Review by Booklist Review
*Starred Review* Tardi's It Was the War of the Trenches was released in the U.S. in 2010, but it's been 15 years since its completion, a gap of time that proves Tardi's passion and anger over WWI has not dampened in the least. This spiritual sequel uses an unnamed Parisian soldier's hardboiled, heartbroken narration (there is no spoken dialogue) to take the reader through six years of hopelessly indistinguishable trenches, explosions, corpses, mud, and maggots, all of it depicted via three panoramic panels per page rendered in smoky grays and foggy blues with blood accents ( pieces of human flesh settled like red snowflakes ). Multiple encounters with the same German soldier provide a ghost of a story line, but primarily this carries the wandering tone of a shell-shocked young man writing an unfocused letter home, swinging from pure pining to furious condemnation: It was always the same old song to the tune of human bones being tossed into the meat grinder. The pages are strewn with images of dead bodies and midexplosion terrors, but the unforgettable centerpiece is two wordless pages of disfigured postwar faces. Verney's closing illustrated chronology of French involvement in the war provides a firm base to this tale of an Everysoldier who acknowledges from the start, I'd make a perfect fatality. --Kraus, Daniel Copyright 2010 Booklist
From Booklist, Copyright (c) American Library Association. Used with permission.
Review by Publisher's Weekly Review
French artist Tardi revisits World War I, the subject matter of his phenomenal It Was the War of the Trenches. He takes a new approach to his subject matter, and his art has evolved in the 15 years since his earlier masterpiece, but the details of the conflict remain grim. Tardi proceeds chronologically, showing how Europe marched into a pointless, brutal war-a conflict in which millions died to no great purpose, leaving nothing but mud and ruins across great swaths of the continent. Tardi's palate becomes increasingly depleted as his story develops, reflecting the dire circumstances of the hapless conscripted soldiers manning the front lines. As hope and sense drain from the world, so too does color, with the art fading to a grim monochrome. Also included is an illustrated chronology of World War I, provided by historian Verney. Tardi's skills as an artist are rivaled only by his skill as a writer; he vividly conveys the horrors and sheer waste of the Great War. This new translation allows English-speakers to discover Tardi's remarkable work. (Aug.) (c) Copyright PWxyz, LLC. All rights reserved.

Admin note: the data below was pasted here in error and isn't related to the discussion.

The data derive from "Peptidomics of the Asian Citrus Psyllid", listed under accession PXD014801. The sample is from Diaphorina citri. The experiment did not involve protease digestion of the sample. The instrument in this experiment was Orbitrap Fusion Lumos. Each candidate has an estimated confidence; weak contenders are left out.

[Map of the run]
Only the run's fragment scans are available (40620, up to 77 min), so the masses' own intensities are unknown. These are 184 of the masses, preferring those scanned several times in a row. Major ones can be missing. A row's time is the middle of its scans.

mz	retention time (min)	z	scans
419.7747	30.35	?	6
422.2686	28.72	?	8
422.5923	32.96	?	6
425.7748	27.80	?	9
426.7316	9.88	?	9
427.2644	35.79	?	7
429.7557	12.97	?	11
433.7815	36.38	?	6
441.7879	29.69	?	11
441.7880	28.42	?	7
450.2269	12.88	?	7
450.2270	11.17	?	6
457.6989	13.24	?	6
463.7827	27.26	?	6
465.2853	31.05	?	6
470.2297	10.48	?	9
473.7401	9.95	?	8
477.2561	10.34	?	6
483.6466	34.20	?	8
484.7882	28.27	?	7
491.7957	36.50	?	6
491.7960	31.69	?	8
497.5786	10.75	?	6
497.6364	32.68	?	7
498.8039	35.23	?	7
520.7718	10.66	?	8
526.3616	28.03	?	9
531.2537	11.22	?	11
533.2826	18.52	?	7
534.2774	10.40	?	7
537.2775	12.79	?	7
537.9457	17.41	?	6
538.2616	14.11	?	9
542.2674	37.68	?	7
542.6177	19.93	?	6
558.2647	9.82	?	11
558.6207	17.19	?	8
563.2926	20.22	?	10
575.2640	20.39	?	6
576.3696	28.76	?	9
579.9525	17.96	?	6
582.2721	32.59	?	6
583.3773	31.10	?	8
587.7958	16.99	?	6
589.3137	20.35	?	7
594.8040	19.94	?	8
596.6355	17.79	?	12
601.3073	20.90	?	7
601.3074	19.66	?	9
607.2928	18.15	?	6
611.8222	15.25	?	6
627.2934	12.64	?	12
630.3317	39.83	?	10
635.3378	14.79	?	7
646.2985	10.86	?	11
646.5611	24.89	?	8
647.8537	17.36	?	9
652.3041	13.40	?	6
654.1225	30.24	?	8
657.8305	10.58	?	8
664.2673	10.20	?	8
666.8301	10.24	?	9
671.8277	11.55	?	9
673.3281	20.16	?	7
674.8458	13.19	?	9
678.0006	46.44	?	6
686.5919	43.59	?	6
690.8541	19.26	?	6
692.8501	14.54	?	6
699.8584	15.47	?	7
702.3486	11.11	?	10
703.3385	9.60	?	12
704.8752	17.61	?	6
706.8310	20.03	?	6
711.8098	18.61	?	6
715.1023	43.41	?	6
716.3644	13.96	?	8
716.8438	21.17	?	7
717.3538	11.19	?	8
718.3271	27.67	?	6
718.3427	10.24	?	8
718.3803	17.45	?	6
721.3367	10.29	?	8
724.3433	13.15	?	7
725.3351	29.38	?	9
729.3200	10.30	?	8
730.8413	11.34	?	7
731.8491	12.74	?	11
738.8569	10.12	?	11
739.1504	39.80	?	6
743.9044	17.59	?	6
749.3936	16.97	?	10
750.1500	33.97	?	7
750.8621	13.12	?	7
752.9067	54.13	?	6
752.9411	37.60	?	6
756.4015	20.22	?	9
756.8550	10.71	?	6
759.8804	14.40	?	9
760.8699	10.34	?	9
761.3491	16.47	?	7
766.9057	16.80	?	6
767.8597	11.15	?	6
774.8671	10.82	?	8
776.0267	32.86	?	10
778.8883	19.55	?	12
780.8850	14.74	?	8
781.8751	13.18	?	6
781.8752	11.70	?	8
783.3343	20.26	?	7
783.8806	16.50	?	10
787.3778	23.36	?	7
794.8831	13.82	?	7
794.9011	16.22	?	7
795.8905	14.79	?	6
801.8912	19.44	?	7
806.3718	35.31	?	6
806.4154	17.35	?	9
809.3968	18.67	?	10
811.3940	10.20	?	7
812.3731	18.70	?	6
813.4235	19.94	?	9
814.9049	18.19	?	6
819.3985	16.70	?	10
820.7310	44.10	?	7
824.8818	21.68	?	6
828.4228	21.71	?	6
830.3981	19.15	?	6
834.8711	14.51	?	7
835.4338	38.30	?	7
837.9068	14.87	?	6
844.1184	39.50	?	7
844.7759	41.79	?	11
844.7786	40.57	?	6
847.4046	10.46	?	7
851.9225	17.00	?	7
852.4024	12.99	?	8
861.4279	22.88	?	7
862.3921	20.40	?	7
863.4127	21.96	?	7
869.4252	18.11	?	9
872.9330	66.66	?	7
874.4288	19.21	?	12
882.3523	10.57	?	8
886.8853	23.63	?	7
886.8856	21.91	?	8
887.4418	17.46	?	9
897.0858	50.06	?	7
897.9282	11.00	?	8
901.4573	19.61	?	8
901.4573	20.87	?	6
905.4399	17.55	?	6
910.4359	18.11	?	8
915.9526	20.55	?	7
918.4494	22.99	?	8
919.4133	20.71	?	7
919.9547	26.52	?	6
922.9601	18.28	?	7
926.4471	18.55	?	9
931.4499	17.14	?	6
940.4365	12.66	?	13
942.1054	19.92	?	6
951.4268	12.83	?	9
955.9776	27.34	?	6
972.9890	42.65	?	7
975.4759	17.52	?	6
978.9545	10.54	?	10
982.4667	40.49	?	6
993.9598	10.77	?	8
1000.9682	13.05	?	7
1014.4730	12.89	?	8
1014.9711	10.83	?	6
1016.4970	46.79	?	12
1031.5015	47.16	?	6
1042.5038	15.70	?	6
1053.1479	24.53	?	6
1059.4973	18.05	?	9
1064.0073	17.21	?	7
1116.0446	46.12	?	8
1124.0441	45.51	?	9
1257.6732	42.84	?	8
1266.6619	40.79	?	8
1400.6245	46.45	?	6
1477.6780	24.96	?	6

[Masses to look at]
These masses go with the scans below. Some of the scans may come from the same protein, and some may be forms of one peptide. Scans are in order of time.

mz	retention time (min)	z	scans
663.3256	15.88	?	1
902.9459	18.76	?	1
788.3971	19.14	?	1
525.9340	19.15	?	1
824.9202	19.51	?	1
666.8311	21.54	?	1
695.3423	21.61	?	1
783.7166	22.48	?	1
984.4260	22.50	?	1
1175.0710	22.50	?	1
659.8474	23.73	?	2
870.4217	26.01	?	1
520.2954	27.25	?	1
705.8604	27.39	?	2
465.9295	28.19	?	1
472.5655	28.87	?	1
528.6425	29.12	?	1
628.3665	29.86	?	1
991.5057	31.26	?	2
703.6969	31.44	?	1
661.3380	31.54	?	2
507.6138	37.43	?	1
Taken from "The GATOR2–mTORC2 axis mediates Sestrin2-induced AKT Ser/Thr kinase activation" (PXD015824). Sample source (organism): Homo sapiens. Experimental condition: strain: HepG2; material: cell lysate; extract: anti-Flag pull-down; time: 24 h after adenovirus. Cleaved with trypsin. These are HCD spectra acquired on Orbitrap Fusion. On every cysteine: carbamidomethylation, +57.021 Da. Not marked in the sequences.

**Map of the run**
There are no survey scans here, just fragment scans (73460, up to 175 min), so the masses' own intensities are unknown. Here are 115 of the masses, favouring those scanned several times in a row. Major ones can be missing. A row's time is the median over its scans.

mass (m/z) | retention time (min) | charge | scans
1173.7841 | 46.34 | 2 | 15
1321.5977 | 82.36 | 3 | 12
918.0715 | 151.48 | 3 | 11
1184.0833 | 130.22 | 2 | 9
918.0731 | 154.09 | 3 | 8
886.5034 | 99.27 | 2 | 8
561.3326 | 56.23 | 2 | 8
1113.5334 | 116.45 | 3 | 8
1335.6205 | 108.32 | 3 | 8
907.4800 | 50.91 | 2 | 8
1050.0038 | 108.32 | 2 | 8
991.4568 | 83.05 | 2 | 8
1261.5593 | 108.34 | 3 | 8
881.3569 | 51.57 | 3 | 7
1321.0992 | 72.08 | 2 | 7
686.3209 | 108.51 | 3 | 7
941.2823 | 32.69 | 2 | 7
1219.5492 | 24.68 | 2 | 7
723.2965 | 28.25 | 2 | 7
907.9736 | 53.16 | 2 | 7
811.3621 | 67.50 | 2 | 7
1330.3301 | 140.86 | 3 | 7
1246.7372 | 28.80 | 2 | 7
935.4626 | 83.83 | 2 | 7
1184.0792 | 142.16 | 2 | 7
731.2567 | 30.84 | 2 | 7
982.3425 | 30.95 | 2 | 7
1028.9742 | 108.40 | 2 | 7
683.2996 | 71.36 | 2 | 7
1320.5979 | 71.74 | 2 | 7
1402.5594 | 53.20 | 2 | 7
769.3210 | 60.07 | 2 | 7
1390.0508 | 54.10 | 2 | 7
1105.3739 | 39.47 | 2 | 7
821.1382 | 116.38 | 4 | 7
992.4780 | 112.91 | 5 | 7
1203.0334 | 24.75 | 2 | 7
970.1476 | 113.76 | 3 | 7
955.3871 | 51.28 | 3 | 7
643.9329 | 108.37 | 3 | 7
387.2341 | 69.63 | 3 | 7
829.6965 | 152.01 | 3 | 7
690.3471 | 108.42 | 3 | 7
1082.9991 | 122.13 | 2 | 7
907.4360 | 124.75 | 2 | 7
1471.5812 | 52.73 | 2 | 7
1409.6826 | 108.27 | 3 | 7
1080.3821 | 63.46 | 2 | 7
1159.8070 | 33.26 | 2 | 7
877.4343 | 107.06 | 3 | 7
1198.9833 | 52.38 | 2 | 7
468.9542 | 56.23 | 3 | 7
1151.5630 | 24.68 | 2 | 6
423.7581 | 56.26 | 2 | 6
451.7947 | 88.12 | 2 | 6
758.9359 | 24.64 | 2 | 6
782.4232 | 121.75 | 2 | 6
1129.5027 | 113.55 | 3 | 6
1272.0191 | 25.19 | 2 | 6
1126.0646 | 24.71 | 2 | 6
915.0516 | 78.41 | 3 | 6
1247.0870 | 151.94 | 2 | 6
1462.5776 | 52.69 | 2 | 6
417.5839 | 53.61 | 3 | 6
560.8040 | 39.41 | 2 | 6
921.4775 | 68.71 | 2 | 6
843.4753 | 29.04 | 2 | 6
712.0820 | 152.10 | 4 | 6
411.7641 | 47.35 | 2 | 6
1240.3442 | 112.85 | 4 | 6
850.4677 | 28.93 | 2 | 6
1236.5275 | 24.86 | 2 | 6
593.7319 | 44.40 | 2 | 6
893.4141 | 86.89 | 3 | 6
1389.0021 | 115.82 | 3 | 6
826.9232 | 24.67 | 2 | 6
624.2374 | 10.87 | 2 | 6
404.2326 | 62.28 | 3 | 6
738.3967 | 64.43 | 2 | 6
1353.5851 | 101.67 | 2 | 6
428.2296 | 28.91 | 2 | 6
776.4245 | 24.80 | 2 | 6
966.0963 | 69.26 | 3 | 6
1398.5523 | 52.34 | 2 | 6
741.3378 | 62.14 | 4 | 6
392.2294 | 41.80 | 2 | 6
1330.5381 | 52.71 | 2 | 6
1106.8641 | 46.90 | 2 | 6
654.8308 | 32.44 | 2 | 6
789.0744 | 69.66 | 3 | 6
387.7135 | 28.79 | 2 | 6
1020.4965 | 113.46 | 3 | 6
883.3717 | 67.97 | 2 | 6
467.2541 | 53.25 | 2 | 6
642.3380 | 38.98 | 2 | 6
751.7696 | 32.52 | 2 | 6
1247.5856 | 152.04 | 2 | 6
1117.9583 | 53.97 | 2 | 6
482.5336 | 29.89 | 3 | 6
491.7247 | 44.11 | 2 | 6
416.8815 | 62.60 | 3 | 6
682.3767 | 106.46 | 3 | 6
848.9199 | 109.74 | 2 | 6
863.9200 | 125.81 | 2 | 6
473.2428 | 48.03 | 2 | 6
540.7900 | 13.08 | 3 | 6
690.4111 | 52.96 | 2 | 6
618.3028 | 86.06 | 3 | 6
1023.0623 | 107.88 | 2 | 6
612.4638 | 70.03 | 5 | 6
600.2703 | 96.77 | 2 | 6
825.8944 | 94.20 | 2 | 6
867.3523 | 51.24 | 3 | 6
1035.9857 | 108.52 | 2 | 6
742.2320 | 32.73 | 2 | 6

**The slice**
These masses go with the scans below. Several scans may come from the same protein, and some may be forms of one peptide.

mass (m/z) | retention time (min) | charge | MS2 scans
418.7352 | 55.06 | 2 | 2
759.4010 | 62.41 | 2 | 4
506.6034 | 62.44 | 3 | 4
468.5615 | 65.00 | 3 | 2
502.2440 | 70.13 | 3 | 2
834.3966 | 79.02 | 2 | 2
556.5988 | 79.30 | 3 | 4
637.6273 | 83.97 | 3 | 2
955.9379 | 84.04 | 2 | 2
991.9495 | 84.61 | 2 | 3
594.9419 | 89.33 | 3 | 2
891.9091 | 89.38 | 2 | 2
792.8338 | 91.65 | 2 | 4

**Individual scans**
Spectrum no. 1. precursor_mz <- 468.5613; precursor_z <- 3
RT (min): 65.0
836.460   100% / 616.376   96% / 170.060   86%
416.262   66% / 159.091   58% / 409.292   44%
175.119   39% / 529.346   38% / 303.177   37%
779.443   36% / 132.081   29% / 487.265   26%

(c) Copyright PWxyz, LLC. All rights reserved
Review by Library Journal Review
Tardi, a prolific graphic novelist and the winner of two Eisner Awards for his earlier masterpiece about World War I, It Was War in the Trenches, returns 15 years later with a new book on the same subject. A nameless, disillusioned French soldier narrates from his initial mobilization at the war's beginning in 1914 to a year after its end in 1919. Loosely plotted, the story is mostly a collection of anecdotes strung together chronologically, with each chapter corresponding to a year of the conflict. To provide context for these anecdotes, French historian and author Jean-Pierre Verney (La Premiere Guerre Mondiale) writes a history that appears after the title's main story. Tardi's art is relaxed but detailed, as he skillfully uses style and color to mirror the narrator's personal conditions. Verdict The lack of a strong story line and any dialog conveys the soldiers' lives-the constant boredom, mud, decay, and disease, broken up by horrifying injuries and gory deaths. The graphic monotony makes for a potentially slow read but one that is absorbing, moving, and personal. As the narrator describes the soldiers' physical and psychological conditions, readers will wonder whether they would have been able to withstand the same experience. Recommended.-Robert Mixner, Bartholomew Cty. P.L., Columbus, IN (c) Copyright 2013. Library Journals LLC, a wholly owned subsidiary of Media Source, Inc. No redistribution permitted.
(c) Copyright Library Journals LLC, a wholly owned subsidiary of Media Source, Inc. No redistribution permitted.